3 May 2011

ADVICE INSIDE: Formatting My Book for Kindle - Get the Tools

Hi all,
It has been a couple of weeks, sorry for that. I had been travelling for work and then managed to take a bit of time off. No mobile, no email just the family - feeling quite refreshed thank you very much.

So I started to format one of my books for Kindle last week. This is a process that makes moving from one country to another seem like applying for a library card.....but after a little bit of research I am happy to report that it isn't that hard.

Read on........

As I found you have 2 options:
Option 1. Pay someone else to do it for you, and
Option 2. Do some research and try to do it yourself.

I have no experience with Option 1, although I will consider it as a comparison with one of the later books, once I do know something I will be sure to post it here. For now - all I know something about is the hard way!

So we will concentrate on Option2 - Do it yourself.

Step 1. Google it
I did and found a range of marginally helpful resources including free e-books (which were a bit more helpful). The best resource is actually the learning curve you enter when you start to have a go. I recommed starting with the google search and see what you can turn up.

Step 2. Your document
I started with a document in MS word format or in PDF format. Most of the anecdotal evidence suggests that PDF documents do not 'translate' very well so I opted to keep working with the word document. The key thing is to pick a format and then learn what you need to do from there. Some suggestions:

- If you understand HTML then perhaps notepad is just as good for you (if you start in notepad),
- If you started in MS word then this is fine as well, or
- If you started in some other format then try to convert it to text and then work with MS word or notepad.

If you are converting from another e-book format then try searching for a conversion tool - this might be easier for you than for those of us preparing a new e-book for the kindle.

Step 3. Using HTML and making the format work for your book
I still haven't found a complete list of the 'tags' in HTML that Kindle will support. In the next topic I will go through what I found with some of the MS word features, this will be a little bit of a mix of HTML advice and things you can use in MS word to get the resul tyou want. The easiest thing for me to do was to set up my workspace like this:

- Kindle for PC (for testing the output)
- mobipocket creator (for converting an MS word or HTML file into kindle files)
- MS Word (for editing an MS word document or HTML document)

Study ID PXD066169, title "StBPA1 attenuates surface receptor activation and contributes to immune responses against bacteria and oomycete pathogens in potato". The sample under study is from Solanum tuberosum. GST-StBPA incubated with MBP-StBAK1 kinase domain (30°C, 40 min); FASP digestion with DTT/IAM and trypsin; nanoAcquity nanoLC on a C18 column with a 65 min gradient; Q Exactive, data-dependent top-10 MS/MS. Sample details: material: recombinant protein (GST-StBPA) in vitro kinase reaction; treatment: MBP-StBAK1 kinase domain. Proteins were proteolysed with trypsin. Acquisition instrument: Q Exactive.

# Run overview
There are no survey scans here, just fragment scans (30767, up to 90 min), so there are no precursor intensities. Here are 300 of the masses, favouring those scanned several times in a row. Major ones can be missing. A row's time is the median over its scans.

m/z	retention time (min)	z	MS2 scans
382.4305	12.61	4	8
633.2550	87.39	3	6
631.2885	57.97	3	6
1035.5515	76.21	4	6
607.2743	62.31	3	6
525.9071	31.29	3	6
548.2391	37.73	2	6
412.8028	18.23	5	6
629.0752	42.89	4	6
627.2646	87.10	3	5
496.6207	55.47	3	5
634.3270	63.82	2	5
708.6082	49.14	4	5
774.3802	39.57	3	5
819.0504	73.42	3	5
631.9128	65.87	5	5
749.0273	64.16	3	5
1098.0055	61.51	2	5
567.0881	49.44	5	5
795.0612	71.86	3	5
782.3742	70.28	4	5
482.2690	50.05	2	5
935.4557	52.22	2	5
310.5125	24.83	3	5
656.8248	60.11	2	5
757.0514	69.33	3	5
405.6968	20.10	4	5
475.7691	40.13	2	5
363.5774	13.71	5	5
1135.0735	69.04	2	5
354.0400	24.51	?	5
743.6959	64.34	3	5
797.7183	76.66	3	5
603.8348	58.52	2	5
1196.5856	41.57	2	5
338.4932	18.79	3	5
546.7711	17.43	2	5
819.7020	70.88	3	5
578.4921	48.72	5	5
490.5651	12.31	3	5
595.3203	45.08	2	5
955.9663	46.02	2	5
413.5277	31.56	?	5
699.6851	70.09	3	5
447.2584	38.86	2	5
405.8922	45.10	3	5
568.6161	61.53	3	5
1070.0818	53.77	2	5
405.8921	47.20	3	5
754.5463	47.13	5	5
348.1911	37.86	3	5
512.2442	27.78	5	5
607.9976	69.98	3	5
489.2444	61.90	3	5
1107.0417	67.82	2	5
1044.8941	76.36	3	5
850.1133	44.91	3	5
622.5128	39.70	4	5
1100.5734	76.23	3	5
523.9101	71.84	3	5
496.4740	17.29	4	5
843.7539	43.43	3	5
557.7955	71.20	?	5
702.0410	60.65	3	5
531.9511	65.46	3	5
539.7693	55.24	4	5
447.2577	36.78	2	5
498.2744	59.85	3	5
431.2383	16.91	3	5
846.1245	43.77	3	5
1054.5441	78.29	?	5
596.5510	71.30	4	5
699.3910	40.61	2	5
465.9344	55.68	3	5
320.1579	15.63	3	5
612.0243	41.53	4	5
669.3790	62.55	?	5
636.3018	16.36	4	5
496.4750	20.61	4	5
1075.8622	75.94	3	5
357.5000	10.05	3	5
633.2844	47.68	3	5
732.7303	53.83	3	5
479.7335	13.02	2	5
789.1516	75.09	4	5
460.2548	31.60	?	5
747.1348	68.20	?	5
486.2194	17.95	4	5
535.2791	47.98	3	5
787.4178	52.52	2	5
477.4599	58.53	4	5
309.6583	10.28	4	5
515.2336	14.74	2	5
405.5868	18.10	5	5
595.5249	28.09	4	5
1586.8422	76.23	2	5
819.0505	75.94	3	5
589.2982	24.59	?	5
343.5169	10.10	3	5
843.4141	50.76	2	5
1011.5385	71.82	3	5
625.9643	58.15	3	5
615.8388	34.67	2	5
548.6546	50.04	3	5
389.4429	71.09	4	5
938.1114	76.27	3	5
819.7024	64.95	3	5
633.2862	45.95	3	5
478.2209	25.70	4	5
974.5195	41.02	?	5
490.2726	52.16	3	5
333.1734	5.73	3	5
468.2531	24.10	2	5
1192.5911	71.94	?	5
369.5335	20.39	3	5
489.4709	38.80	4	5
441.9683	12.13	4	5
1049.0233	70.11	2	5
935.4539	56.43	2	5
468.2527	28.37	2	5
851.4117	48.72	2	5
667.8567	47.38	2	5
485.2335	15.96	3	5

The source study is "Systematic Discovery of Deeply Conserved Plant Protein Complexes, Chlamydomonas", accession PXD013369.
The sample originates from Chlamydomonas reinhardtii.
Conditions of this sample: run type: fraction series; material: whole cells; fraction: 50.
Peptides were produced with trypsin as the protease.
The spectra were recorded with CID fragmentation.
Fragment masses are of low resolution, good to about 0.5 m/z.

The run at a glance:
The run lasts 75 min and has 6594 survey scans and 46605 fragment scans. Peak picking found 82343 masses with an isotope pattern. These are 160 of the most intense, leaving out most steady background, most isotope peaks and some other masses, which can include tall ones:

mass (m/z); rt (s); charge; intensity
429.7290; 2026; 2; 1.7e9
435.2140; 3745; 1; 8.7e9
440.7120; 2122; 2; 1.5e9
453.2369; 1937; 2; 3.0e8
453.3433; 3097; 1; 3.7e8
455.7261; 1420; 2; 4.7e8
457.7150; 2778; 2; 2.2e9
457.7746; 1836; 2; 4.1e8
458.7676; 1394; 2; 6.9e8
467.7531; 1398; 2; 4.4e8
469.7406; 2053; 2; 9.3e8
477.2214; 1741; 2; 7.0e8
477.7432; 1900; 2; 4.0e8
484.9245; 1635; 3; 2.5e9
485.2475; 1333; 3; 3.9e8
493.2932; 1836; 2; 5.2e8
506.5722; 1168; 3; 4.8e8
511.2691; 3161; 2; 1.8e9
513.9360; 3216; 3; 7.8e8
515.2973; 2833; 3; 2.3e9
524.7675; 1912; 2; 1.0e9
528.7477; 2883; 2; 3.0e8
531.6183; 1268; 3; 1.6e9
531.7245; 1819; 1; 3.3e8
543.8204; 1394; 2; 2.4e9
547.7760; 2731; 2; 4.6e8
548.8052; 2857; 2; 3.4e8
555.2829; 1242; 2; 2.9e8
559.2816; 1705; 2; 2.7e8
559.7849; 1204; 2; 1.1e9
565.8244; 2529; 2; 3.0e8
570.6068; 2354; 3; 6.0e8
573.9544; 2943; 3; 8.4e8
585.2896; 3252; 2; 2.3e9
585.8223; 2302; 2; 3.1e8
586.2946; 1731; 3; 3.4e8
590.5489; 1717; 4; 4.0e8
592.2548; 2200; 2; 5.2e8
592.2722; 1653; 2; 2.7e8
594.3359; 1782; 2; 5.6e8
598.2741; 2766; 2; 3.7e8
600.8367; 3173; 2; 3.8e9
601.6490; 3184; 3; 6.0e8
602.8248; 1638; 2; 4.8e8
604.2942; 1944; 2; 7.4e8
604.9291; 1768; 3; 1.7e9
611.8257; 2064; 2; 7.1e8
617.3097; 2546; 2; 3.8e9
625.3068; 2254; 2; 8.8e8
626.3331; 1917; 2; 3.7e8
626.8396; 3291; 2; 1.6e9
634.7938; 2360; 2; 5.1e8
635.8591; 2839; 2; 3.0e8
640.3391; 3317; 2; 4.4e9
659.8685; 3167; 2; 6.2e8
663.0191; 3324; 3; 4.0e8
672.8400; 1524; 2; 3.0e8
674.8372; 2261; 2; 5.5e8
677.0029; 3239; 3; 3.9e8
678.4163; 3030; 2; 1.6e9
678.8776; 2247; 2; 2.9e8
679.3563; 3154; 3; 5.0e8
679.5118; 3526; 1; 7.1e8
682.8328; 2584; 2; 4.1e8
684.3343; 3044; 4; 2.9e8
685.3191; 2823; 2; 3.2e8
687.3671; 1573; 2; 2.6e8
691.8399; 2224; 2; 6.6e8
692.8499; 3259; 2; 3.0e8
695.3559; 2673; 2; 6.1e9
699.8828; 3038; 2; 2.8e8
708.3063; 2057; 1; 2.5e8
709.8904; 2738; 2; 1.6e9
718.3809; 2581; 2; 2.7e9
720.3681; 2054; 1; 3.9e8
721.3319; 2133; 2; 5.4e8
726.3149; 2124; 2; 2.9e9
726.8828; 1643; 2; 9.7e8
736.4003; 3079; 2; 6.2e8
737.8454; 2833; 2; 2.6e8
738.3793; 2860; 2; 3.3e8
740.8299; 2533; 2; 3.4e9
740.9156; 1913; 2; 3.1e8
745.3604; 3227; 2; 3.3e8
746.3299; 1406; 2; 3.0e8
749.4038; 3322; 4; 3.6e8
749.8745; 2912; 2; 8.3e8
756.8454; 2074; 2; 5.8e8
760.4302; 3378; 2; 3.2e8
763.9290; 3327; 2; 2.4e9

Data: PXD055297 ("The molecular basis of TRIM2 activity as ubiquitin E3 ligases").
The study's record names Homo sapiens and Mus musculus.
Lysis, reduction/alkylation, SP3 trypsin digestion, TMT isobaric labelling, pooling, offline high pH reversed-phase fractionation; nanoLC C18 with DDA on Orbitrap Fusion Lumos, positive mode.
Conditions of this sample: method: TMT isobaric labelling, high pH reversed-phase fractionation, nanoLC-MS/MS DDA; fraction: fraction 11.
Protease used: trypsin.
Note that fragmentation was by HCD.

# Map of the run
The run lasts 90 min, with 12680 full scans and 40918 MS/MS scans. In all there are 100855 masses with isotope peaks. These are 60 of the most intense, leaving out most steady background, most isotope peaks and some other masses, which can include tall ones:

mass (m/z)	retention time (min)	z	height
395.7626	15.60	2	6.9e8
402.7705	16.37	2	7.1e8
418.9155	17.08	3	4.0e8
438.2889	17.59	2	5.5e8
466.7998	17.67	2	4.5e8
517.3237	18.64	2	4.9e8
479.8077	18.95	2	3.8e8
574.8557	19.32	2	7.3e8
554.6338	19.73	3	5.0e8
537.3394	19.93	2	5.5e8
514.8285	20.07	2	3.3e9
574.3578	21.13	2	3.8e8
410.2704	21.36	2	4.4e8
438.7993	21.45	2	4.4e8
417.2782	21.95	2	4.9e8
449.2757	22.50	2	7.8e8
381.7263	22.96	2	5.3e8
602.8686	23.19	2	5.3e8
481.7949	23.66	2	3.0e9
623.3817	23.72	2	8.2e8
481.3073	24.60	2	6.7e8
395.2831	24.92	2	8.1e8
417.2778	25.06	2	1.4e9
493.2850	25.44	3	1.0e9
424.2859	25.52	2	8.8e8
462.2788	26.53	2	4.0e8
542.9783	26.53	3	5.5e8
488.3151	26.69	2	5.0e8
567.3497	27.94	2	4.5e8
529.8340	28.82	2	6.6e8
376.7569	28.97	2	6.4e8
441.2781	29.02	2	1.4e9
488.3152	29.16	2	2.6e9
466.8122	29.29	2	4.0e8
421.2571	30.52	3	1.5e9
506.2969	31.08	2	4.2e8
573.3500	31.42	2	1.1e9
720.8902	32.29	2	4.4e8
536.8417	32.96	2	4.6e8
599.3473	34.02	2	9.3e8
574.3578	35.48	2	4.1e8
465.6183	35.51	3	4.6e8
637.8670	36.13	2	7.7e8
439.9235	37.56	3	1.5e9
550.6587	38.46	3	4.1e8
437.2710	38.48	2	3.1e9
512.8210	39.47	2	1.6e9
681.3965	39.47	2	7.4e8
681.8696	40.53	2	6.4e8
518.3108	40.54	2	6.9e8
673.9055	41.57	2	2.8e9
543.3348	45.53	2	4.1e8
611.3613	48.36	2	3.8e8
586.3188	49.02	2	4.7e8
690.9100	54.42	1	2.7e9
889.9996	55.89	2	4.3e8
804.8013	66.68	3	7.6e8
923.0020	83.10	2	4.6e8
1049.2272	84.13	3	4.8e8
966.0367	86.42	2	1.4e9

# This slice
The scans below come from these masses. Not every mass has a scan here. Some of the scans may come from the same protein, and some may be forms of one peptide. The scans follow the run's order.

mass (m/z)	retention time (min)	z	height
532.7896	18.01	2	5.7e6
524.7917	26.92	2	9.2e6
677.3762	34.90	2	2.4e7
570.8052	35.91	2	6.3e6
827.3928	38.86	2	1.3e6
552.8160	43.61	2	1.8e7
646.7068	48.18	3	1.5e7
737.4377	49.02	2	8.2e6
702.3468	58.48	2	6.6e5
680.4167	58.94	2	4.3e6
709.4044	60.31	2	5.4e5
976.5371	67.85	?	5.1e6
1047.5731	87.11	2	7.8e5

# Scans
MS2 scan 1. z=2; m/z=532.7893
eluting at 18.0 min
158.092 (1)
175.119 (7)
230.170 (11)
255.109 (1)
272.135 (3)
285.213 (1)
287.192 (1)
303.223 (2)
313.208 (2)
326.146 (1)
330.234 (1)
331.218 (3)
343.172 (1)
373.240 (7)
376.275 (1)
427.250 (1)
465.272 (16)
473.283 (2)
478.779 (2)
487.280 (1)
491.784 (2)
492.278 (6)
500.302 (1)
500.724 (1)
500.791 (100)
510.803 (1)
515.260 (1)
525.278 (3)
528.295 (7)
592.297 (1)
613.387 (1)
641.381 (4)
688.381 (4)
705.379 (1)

- the Kindle digital publishing website (get a login NOW, I will explain why)

There are probably other ways you could do this but let me tell you what I found - it was quite easy after a little while. With this setup you can test different formats and then see how it will look in the kindle for PC. You can also see how things will look on a 'kindle' when you upload your files to the digital publishing site (you also have the option of then taking your converted file back from Amazon to keep working with it).

So - you format your HTML or word doc a bit, upload the latest version in mobipocket (see the link), build a new book in mobipocket creator and then move the 'kindle' files into your 'My Kindle books' directory. This is where your kindle looks on your PC for the book files. You can then open Kindle for PC and look through your book as if it has been downloaded from Amazon.

Lets break this down a little bit for you.
a. Go and download Kindle for PC from here

b. Go and download mobipocket creator from here

c. Go to the folder on your PC called 'My Documents'

d. Create a folder for your work - I call mine publishing, under there I have 'working' folders for each of my books and a folder for published book files. Set up your space so you don't confuse files - do this however you like

e. Mobipocket will create a folder called 'My published book' or similar - this is ok, you can make it call this folder whatever you like, essentially think of it as a temporary folder where you go to get the kindle files once created and move them to the kindle folder.

f. The Kindle for PC application will create a new folder under 'My Documents' called Kindle books or something similar - any kindle files (they look like little books) you put in here will be able to be read using Kindle for PC (which is just like any other kindle).

g. So go the mobipocket folder (the one where you tell mobipocket to send your kindle files when it has made the conversion - copy the files and put them in the 'Kindle files' folder. If you have images in your book then there will also be a folder with the images in it when mobipocket 'builds' your book - that should also be copied into the 'Kindle books' folder.

h. All you need to do now is open Kindle for PC and check the look and feel of your book! I promise that you will do this a thousand times. One method that works well is to build a new version, then open it in the Kindle for PC, then open your word document again and make fixes and adjustments as you go.

Step 4. Troubleshooting.
-If the Kindle for PC application is running when you put the new files in the 'Kindle books' folder then the Kindle for PC application will not see them until you restart it.

-You can't upload a document to mobipocket creator while it is still open in MS Word, so you need to save it and then close it before you import it into mobipocket.

-You will not see any images in your book unless you also copy the image folder to the 'Kindle books' folder as well as the actual book file. This image folder is probably called 'name of your book files' - copy the whole folder into your 'kindle books' folder.

Next article - actual formatting tips.

Thanks for reading.